How to File a Wrongful Termination Lawsuit
For employees who feel that a termination was wrongful, the process of filing a lawsuit can be a complex ordeal. One way to make the whole thing easier is to learn more about how to file a wrongful termination lawsuit so that you can be knowledgeable about the basic laws and know what to expect from the process.
Step 1: Know your Status
The first step is an honest assessment of the facts concerning the termination. In order to file a wrongful termination claim, you must determine whether or not you were considered an “at will” employee. If you did not have a union contract or an individual employment contract that was signed upon hire, you are typically considered an “at will” employee. This doesn’t mean that you cannot file a suit but it does mean that you will need to make sure that you can demonstrate that your termination fits under one of the exceptions to “at will” employment.
Step 2: Document your Claim
Once you have determined that your termination was indeed a violation of your rights, begin collecting documentation to support your claim. Create a file including all pertinent information such as your original job offer letter, contract if applicable, and the employer provided handbook. Also include documentation of performance evaluations, raises, promotions, and any other items that may be related to your claim. File documents with the most recent one on top. It’s a good idea to create a list of all documents included in the file for easy reference and a summary of your claim with basic facts and important highlights.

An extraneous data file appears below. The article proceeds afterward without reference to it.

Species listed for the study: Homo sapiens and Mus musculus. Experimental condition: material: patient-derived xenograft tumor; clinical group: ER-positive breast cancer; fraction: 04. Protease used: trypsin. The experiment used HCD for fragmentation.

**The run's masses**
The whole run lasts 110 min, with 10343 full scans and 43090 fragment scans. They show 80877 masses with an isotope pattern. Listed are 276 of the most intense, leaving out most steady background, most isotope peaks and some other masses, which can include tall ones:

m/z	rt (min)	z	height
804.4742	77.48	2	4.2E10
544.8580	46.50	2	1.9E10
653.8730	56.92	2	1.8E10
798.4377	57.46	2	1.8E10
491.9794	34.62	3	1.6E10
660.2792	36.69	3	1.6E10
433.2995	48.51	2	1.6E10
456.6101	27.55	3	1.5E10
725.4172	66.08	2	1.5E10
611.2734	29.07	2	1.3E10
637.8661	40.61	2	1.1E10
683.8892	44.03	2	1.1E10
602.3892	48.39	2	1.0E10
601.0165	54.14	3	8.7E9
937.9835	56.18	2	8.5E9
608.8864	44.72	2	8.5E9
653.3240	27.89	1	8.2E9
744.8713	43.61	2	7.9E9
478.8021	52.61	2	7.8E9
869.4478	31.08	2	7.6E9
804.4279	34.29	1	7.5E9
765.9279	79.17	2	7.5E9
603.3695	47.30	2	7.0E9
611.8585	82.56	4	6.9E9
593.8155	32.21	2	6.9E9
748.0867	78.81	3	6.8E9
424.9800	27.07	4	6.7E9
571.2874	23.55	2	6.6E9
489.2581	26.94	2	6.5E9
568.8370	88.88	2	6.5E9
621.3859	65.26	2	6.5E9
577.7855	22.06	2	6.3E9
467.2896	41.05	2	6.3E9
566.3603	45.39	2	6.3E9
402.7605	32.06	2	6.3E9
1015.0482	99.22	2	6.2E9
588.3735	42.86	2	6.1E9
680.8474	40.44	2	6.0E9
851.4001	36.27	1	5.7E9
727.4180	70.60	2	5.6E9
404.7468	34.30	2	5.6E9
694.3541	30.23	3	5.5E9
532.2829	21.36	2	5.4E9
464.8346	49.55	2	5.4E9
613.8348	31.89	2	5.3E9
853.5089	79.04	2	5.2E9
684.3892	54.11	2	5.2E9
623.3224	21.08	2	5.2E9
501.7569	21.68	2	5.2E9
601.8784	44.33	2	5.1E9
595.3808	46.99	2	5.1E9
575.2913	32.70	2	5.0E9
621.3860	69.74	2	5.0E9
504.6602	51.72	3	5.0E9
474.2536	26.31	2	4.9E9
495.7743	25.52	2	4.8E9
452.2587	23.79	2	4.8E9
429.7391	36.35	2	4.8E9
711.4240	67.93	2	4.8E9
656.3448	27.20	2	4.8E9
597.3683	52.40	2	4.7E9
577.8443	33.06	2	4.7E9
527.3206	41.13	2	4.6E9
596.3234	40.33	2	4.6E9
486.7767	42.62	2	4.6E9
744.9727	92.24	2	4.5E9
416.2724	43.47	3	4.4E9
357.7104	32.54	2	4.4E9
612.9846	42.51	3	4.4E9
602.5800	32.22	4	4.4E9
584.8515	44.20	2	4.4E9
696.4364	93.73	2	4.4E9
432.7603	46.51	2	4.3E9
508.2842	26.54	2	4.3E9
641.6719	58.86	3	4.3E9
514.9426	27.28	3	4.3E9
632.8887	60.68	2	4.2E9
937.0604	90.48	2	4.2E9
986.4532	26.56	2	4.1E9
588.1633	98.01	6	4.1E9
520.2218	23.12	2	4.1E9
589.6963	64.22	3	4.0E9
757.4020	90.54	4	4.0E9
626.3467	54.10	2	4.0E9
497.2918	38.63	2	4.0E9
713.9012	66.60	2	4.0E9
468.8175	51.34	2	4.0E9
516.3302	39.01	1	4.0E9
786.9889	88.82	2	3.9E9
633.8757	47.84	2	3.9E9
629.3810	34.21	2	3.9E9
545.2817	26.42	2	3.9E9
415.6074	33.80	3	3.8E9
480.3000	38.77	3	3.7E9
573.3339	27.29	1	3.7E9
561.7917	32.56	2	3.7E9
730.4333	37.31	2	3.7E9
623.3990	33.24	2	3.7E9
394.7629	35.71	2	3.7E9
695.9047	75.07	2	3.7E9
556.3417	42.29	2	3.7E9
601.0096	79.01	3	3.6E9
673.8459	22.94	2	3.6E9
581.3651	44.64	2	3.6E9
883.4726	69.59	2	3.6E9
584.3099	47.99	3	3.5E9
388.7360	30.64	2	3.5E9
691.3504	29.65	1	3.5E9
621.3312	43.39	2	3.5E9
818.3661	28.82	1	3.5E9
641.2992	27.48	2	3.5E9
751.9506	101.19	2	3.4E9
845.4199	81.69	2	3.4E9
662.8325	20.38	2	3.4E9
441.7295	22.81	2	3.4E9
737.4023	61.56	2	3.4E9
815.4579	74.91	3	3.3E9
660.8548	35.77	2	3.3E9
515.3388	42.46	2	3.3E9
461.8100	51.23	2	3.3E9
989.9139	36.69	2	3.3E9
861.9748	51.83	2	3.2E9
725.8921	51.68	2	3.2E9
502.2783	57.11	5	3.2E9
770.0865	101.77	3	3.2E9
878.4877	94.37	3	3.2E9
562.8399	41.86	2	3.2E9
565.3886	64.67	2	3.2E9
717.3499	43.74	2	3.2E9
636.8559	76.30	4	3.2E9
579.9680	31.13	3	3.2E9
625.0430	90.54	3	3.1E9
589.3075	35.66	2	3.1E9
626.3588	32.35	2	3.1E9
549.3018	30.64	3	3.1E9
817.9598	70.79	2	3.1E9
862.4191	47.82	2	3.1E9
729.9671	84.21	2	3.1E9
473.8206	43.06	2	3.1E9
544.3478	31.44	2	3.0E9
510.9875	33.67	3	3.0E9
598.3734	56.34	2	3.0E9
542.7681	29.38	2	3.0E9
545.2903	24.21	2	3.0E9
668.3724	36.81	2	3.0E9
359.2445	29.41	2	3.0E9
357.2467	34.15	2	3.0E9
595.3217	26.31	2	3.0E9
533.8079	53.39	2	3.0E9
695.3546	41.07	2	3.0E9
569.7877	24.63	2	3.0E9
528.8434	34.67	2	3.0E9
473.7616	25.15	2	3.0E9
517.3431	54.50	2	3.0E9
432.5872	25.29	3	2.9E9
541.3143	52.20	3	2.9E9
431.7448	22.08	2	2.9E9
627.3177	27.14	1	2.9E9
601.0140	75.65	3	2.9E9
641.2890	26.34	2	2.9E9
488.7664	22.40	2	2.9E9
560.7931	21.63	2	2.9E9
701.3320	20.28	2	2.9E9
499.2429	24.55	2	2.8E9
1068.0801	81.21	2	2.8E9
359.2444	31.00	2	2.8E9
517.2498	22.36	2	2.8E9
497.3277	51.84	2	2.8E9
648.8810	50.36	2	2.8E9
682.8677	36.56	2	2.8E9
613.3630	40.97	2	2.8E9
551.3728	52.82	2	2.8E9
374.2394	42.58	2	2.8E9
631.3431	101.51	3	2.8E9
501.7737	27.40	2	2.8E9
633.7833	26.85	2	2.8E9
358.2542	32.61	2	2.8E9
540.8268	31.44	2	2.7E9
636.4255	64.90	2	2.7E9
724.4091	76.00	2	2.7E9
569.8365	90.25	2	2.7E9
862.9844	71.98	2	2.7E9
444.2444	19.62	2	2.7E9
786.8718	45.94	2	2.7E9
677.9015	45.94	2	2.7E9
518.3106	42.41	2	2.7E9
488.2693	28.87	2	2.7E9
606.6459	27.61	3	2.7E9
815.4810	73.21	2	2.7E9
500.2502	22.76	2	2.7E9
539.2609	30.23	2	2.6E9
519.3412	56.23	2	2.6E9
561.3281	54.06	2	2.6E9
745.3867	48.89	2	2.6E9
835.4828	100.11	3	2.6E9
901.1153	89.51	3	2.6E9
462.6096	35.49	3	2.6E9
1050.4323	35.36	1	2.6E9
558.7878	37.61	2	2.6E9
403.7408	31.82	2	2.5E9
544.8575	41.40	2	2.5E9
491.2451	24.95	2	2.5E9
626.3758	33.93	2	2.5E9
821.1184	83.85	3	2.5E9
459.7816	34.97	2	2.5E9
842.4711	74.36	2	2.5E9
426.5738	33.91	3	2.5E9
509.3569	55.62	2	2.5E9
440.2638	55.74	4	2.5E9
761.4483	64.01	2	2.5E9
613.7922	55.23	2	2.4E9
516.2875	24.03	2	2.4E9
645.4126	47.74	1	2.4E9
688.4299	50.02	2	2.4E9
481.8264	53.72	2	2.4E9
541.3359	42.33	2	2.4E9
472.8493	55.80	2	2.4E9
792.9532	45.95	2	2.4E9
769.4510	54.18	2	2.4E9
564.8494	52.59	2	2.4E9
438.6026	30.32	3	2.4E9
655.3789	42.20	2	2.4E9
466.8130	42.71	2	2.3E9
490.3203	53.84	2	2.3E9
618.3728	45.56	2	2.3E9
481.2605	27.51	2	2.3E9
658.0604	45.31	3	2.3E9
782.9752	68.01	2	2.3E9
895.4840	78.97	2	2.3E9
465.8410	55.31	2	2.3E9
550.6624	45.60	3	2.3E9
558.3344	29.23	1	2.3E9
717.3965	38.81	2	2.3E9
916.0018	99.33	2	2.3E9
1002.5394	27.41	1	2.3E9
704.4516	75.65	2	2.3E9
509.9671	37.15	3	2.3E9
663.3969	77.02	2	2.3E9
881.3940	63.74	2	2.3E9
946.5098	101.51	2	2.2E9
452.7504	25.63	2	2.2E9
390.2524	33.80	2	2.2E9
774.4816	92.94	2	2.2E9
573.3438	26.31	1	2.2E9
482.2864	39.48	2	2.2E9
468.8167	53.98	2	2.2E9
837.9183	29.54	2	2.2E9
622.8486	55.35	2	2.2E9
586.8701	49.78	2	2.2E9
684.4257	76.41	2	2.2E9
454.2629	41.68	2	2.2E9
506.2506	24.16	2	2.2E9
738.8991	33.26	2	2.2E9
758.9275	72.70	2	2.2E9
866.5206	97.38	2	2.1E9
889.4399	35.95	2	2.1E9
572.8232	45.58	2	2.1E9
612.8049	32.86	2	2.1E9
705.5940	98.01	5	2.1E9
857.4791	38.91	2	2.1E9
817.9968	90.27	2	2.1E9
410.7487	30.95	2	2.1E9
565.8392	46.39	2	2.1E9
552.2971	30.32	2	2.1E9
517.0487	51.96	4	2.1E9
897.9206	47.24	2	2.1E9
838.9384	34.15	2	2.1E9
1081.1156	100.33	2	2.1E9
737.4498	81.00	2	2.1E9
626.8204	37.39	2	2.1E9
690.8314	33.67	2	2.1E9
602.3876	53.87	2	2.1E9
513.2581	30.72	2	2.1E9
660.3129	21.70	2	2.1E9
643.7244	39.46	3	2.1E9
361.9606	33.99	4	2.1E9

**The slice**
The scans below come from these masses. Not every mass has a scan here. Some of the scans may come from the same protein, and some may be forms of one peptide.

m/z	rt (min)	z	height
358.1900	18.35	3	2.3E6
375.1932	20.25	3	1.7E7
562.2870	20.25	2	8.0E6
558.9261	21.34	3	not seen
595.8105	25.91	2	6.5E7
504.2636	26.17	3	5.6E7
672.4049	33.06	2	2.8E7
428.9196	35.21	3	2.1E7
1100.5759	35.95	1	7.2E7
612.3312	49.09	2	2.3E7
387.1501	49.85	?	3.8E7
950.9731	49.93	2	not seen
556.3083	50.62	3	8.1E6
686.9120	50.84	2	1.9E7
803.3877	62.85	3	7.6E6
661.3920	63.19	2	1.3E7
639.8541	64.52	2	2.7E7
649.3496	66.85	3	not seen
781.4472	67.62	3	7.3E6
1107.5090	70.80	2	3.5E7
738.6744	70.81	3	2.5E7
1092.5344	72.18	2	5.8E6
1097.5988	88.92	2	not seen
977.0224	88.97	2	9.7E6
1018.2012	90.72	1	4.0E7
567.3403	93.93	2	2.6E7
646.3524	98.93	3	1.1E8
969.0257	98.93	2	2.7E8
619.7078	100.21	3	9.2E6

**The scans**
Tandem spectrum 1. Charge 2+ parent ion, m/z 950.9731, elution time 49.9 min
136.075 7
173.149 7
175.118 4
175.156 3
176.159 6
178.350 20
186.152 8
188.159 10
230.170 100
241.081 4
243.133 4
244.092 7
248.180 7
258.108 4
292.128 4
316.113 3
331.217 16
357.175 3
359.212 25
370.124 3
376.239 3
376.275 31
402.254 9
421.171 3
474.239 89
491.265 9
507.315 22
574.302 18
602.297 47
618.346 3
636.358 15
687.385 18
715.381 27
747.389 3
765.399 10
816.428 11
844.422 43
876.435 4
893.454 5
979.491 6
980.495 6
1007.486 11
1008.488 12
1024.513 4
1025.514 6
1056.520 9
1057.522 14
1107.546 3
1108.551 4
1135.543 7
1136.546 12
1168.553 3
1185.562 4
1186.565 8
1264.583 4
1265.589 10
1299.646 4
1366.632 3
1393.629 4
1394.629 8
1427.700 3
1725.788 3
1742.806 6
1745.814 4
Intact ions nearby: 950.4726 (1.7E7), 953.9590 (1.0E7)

Step 3: Find a Lawyer
Once your supporting documents are in order, begin the search for a lawyer who can help you through the process of filing a wrongful termination lawsuit. It’s important to find a lawyer who specializes in employment laws. There are many resources you can use to locate attorneys, including the Internet, the yellow pages, and even referrals from friends. Organizations that can help with your attorney search include the National Employment Lawyer’s Association, the American Bar Association and your local state bar association.
Step 4: File with the EEOC
In most states, a wrongful termination lawsuit begins with the Equal Employment Opportunity Commission (EEOC). This is especially true if your claim is based on or involves any type of discrimination or harassment. Filing with the EEOC is required for all lawsuits based on discrimination before a private lawsuit can be filed through the court system. Charges must be filed within the statute of limitations time frame or you could lose the right to file at all. More information on discrimination based lawsuits can be found on the EEOC website.
Step 5: File a Private Lawsuit
The timing and procedures for filing your claim in a court of law are handled by your attorney if your claim is substantial enough for a court procedure. In many cases the next step, if you have a claim, will be to type your complaint and file it with the local Clerk of Court. The actual civil summons is prepared by the clerk’s office and is paired with your complaint and served to the defendant. The defendant has a limited period of time to respond to your complaint and if they fail to respond timely you may get a favorable default ruling.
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Step 6: The Court Process Begins
The court process will continue with additional facts collected from both parties through depositions, subpoenas, and other procedures utilized to secure needed documents and testimony. During this process there may be one or more attempts to settle out of court on behalf of either side. If settlement attempts fail, the case will go to trial and a judgment will be rendered and enforced unless it is appealed by either party.
In many cases, a complaint can be resolved by the EEOC or settled prior to actually going to trial. It’s important for you to have as much knowledge about the process of filing a wrongful termination lawsuit so that you understand what’s happening at any given point and be prepared for the steps that follow.